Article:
I am calling it a definitive bottom in certain hard-hit areas, as per my market bottom triangulation principle. Mostly inland (but not too far) areas like Carlsbad, Vista, (some) San Elijo Hills, Clairemont, Linda Vista, Mira Mesa, El Cajon, Chula Vista, (some) North Park, etc… but in some coastal pockets too. In my opinion these lower-end, harder-hit areas are the only place it makes sense to park money. I believe the stock market will eventually crash further… below 8,000, with rising unemployment and no end in sight to the credit crunch. And I predict massive displacement out of higher-end homes (not to mention unofficially occupied “vacant” homes) into more affordable housing. This will drive up rents, which is also why I like the low end market.
And as for the next level real estate pricing tier… the $750k-$1.9m range… I reiterate my forecast about 35%-40% declines off peak values, which has still not moved much to date. In fact, I can’t see a way for this not to happen. I still hear the same types of wishful-thinking arguments posed during the “sub-prime” collapse, but nothing based on fundamentals that make sense to me.
Until salaries (that people can prove) get back in line with 40% DTI’s we will have downward pressure. It is not a socio-demographic thing… but rather, a math thing… the model of which has just played out before our very eyes. It is the next logical domino to fall. And this time it will push unemployment above 10% and we will have a depression.
This runs contrary to popular opinion, which first said a depression is not possible because the government will keep open our fiscal policy… not possible because we will pour in (tax) money to allow banks to make new loans… not possible because we learned from depression-era mistakes.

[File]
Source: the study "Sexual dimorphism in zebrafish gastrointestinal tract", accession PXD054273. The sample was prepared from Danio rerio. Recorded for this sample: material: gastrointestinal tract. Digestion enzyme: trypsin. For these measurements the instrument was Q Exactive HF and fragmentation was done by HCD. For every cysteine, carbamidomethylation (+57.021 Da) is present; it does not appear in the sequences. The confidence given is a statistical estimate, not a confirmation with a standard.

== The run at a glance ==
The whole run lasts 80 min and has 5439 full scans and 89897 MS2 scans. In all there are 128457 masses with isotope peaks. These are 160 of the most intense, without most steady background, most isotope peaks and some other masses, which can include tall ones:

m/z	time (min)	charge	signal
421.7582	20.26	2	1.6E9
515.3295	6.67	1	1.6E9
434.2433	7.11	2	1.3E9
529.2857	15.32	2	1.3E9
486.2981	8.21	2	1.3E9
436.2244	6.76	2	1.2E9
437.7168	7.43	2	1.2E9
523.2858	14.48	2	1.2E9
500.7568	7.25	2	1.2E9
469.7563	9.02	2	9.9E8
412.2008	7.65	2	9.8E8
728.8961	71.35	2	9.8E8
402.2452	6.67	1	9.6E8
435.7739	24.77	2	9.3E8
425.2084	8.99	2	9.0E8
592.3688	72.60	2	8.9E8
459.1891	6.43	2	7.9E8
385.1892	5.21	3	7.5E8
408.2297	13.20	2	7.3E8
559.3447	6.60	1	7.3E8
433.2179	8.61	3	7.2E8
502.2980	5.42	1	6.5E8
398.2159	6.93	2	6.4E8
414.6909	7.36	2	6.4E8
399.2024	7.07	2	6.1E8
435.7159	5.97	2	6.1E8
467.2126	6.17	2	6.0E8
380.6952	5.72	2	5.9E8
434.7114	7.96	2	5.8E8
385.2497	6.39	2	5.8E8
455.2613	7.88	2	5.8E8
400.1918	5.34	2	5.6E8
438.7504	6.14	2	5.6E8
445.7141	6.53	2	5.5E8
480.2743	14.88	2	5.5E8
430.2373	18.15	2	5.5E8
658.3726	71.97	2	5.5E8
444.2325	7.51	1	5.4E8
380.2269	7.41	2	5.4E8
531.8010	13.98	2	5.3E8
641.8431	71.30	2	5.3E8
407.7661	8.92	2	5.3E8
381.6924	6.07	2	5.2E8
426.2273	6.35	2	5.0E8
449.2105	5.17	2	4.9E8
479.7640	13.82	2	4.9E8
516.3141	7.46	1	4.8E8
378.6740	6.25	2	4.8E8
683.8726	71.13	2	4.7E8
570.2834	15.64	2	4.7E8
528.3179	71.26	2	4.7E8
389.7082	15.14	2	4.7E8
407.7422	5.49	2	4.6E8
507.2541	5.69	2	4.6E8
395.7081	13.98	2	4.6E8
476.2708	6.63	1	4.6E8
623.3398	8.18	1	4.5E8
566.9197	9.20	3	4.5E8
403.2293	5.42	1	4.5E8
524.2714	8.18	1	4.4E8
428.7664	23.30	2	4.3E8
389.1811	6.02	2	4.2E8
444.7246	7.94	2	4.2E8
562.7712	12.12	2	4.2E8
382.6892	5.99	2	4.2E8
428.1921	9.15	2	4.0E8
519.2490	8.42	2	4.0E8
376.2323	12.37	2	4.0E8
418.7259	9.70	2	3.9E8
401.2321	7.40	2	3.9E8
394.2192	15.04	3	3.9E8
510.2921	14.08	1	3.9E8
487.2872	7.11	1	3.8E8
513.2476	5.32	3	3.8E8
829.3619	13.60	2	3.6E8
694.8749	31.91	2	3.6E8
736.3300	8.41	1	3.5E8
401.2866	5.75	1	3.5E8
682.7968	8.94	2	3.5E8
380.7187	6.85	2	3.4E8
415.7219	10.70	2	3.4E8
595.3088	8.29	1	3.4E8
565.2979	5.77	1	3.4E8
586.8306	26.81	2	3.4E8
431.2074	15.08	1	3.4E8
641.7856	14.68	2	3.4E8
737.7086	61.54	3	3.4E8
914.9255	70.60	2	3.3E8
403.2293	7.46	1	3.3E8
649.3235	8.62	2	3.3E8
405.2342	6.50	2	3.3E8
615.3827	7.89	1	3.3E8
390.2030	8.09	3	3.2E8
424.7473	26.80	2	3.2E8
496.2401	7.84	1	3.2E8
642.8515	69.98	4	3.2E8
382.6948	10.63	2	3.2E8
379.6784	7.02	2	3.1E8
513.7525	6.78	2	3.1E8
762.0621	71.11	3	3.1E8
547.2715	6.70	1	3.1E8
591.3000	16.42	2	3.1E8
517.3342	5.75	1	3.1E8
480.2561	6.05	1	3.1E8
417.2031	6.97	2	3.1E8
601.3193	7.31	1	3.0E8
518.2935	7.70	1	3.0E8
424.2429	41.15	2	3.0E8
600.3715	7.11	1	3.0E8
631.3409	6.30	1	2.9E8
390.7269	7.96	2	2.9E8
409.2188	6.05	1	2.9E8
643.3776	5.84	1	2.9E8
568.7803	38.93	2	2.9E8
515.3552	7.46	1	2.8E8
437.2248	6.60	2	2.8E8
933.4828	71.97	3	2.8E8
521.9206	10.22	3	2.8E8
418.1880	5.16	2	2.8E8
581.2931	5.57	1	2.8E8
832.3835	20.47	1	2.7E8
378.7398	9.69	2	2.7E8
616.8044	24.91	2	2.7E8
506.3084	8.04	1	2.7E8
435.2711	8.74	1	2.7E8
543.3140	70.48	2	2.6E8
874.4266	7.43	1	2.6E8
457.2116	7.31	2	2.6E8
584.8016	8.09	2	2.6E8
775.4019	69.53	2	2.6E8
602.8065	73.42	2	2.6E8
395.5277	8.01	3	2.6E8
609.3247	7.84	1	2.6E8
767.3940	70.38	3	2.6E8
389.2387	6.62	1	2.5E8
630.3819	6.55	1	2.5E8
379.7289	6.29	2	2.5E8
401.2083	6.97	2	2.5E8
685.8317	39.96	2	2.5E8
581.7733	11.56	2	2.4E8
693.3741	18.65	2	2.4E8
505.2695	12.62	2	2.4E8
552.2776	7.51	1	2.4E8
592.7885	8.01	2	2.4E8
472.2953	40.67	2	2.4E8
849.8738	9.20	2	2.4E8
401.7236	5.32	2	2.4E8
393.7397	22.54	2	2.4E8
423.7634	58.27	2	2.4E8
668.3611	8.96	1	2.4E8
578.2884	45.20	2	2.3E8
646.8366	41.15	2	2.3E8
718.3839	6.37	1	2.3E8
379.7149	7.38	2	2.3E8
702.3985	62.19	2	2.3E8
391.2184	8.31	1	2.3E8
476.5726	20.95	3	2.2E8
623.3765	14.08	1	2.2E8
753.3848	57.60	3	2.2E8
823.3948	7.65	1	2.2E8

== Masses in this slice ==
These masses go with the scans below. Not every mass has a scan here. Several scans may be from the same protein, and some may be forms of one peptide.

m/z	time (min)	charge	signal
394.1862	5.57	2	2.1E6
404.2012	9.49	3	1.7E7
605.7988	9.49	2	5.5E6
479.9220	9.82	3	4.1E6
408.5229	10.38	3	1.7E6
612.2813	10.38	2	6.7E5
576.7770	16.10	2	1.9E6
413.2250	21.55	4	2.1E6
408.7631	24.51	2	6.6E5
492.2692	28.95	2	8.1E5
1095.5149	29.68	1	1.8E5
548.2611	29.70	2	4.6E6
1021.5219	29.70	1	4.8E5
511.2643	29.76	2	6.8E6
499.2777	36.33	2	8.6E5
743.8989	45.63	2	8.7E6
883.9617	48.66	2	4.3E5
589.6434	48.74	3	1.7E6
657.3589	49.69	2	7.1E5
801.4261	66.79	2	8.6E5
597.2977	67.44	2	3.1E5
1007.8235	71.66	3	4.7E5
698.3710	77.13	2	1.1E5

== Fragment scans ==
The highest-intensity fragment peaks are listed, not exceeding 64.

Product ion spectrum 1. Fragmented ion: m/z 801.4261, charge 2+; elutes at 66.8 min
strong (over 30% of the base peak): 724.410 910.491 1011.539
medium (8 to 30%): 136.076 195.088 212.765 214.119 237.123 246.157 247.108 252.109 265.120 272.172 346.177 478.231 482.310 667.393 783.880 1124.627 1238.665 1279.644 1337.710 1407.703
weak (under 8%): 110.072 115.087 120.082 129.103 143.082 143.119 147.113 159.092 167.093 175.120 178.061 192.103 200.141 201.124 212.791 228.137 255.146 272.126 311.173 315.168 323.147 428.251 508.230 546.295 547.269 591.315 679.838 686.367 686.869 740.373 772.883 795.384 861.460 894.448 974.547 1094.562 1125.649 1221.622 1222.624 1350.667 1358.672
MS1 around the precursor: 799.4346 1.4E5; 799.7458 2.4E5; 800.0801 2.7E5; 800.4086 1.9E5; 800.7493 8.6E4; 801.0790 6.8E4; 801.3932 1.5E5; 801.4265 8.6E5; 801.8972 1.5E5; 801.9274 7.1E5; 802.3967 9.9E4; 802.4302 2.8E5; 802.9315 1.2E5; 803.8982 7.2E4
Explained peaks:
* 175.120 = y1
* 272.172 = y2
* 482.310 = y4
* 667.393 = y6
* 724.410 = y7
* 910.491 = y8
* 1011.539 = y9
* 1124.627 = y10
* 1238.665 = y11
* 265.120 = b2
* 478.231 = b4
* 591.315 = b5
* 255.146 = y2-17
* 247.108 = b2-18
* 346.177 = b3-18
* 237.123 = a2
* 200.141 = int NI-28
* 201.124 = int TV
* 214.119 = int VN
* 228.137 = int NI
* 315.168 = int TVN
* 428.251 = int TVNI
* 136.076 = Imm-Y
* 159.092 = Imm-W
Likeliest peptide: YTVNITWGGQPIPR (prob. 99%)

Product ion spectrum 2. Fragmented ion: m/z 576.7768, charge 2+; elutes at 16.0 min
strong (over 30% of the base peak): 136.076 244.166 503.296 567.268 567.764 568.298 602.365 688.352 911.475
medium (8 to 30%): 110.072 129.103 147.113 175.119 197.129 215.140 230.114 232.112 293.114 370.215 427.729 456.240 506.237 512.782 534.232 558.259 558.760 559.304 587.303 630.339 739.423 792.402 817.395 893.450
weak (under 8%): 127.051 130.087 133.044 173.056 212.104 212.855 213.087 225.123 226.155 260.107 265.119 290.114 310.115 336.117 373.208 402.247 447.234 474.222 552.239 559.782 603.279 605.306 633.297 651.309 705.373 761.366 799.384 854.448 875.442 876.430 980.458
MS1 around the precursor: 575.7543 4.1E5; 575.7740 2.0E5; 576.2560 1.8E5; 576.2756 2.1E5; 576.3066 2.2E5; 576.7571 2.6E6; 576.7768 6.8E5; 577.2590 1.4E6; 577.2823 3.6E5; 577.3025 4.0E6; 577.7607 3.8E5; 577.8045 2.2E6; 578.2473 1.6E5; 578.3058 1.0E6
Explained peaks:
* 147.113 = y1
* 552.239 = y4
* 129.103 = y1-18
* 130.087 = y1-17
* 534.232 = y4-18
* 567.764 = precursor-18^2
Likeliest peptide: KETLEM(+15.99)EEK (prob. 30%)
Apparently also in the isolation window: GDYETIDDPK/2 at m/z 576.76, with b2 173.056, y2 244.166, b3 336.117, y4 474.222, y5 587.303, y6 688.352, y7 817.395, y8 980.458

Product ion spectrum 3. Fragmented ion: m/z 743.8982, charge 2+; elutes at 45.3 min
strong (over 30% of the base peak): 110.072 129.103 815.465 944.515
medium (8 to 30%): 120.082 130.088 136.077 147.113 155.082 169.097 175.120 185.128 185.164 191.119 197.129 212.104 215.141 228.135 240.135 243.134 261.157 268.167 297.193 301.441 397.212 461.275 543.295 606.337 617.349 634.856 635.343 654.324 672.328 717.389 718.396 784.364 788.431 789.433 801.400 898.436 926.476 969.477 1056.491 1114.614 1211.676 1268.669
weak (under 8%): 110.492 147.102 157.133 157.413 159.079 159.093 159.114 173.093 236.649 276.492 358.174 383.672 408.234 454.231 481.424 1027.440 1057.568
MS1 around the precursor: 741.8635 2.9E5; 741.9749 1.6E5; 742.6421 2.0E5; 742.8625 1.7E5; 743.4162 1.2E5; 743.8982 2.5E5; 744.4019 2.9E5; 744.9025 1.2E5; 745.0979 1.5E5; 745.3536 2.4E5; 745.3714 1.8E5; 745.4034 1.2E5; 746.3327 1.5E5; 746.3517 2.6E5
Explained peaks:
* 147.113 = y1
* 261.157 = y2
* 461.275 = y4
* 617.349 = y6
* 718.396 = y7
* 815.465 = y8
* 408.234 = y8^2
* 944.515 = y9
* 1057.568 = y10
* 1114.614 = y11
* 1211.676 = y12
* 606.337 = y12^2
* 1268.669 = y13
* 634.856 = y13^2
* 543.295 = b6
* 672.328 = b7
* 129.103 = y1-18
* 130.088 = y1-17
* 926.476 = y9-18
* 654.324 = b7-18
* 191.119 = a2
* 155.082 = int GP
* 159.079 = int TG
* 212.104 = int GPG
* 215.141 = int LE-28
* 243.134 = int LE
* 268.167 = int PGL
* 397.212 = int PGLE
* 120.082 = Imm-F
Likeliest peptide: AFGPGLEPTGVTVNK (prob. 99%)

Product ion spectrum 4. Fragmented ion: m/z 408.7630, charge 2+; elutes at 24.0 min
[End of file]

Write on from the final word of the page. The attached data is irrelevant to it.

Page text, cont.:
- Fiscal policy can lower central banking rates, but long term mortgage rates are ultimately set by the supply and demand of investors.
- We can pour tax money into banks to free up liquidity, but before lending out new funds, banks must first repair their reserve requirements on the value of shrinking assets… assets, which have limited buyer demand and limited buyer liquidity. And apparently banks must also first fund take-over plays… and take care of off-balance sheet items and bonuses and Christmas parties…).
- Learning from mistakes to avoid our circumstances was a possibility… before we over-leveraged the whole financial system… but the mistakes have long been repeated already. And so, yes, another depression is possible (probable).
The same pundits generating the popular “not possible” opinion also hint that on the off chance, if we did have one it would be a “soft depression”, not “hard”. In the first place, what is the difference? And secondly, with more mouths to feed than in the 1920’s, with fewer people creating real value, and fewer jobs to be done… couldn’t another depression be worse than the last one… or “harder”?
There is a lot of outrage about what the government is doing and not doing to help the problem. But the real root of the problem is this… too many people, not enough resources. Too much repackaging of value, not enough real value creation.
I paint a gloomy picture. But unlike the depression era imagery etched in our mass consciousness with people living in black-and-white, wearing fedoras, waiting on lines for their money at banks, and for bread to eat… these lines will be in color and people will still go surfing. And smart money will buy up low-end rental property… and I will try to stay in business long enough to facilitate these types of transactions. And our country will get through this. And a whole lot of people are about to change their perspective on what is really important. And necessity is the mother of invention. And when things get painful enough the human spirit adapts in remarkable ways. And if a frog had wheels he wouldn’t bang his ass on the ground.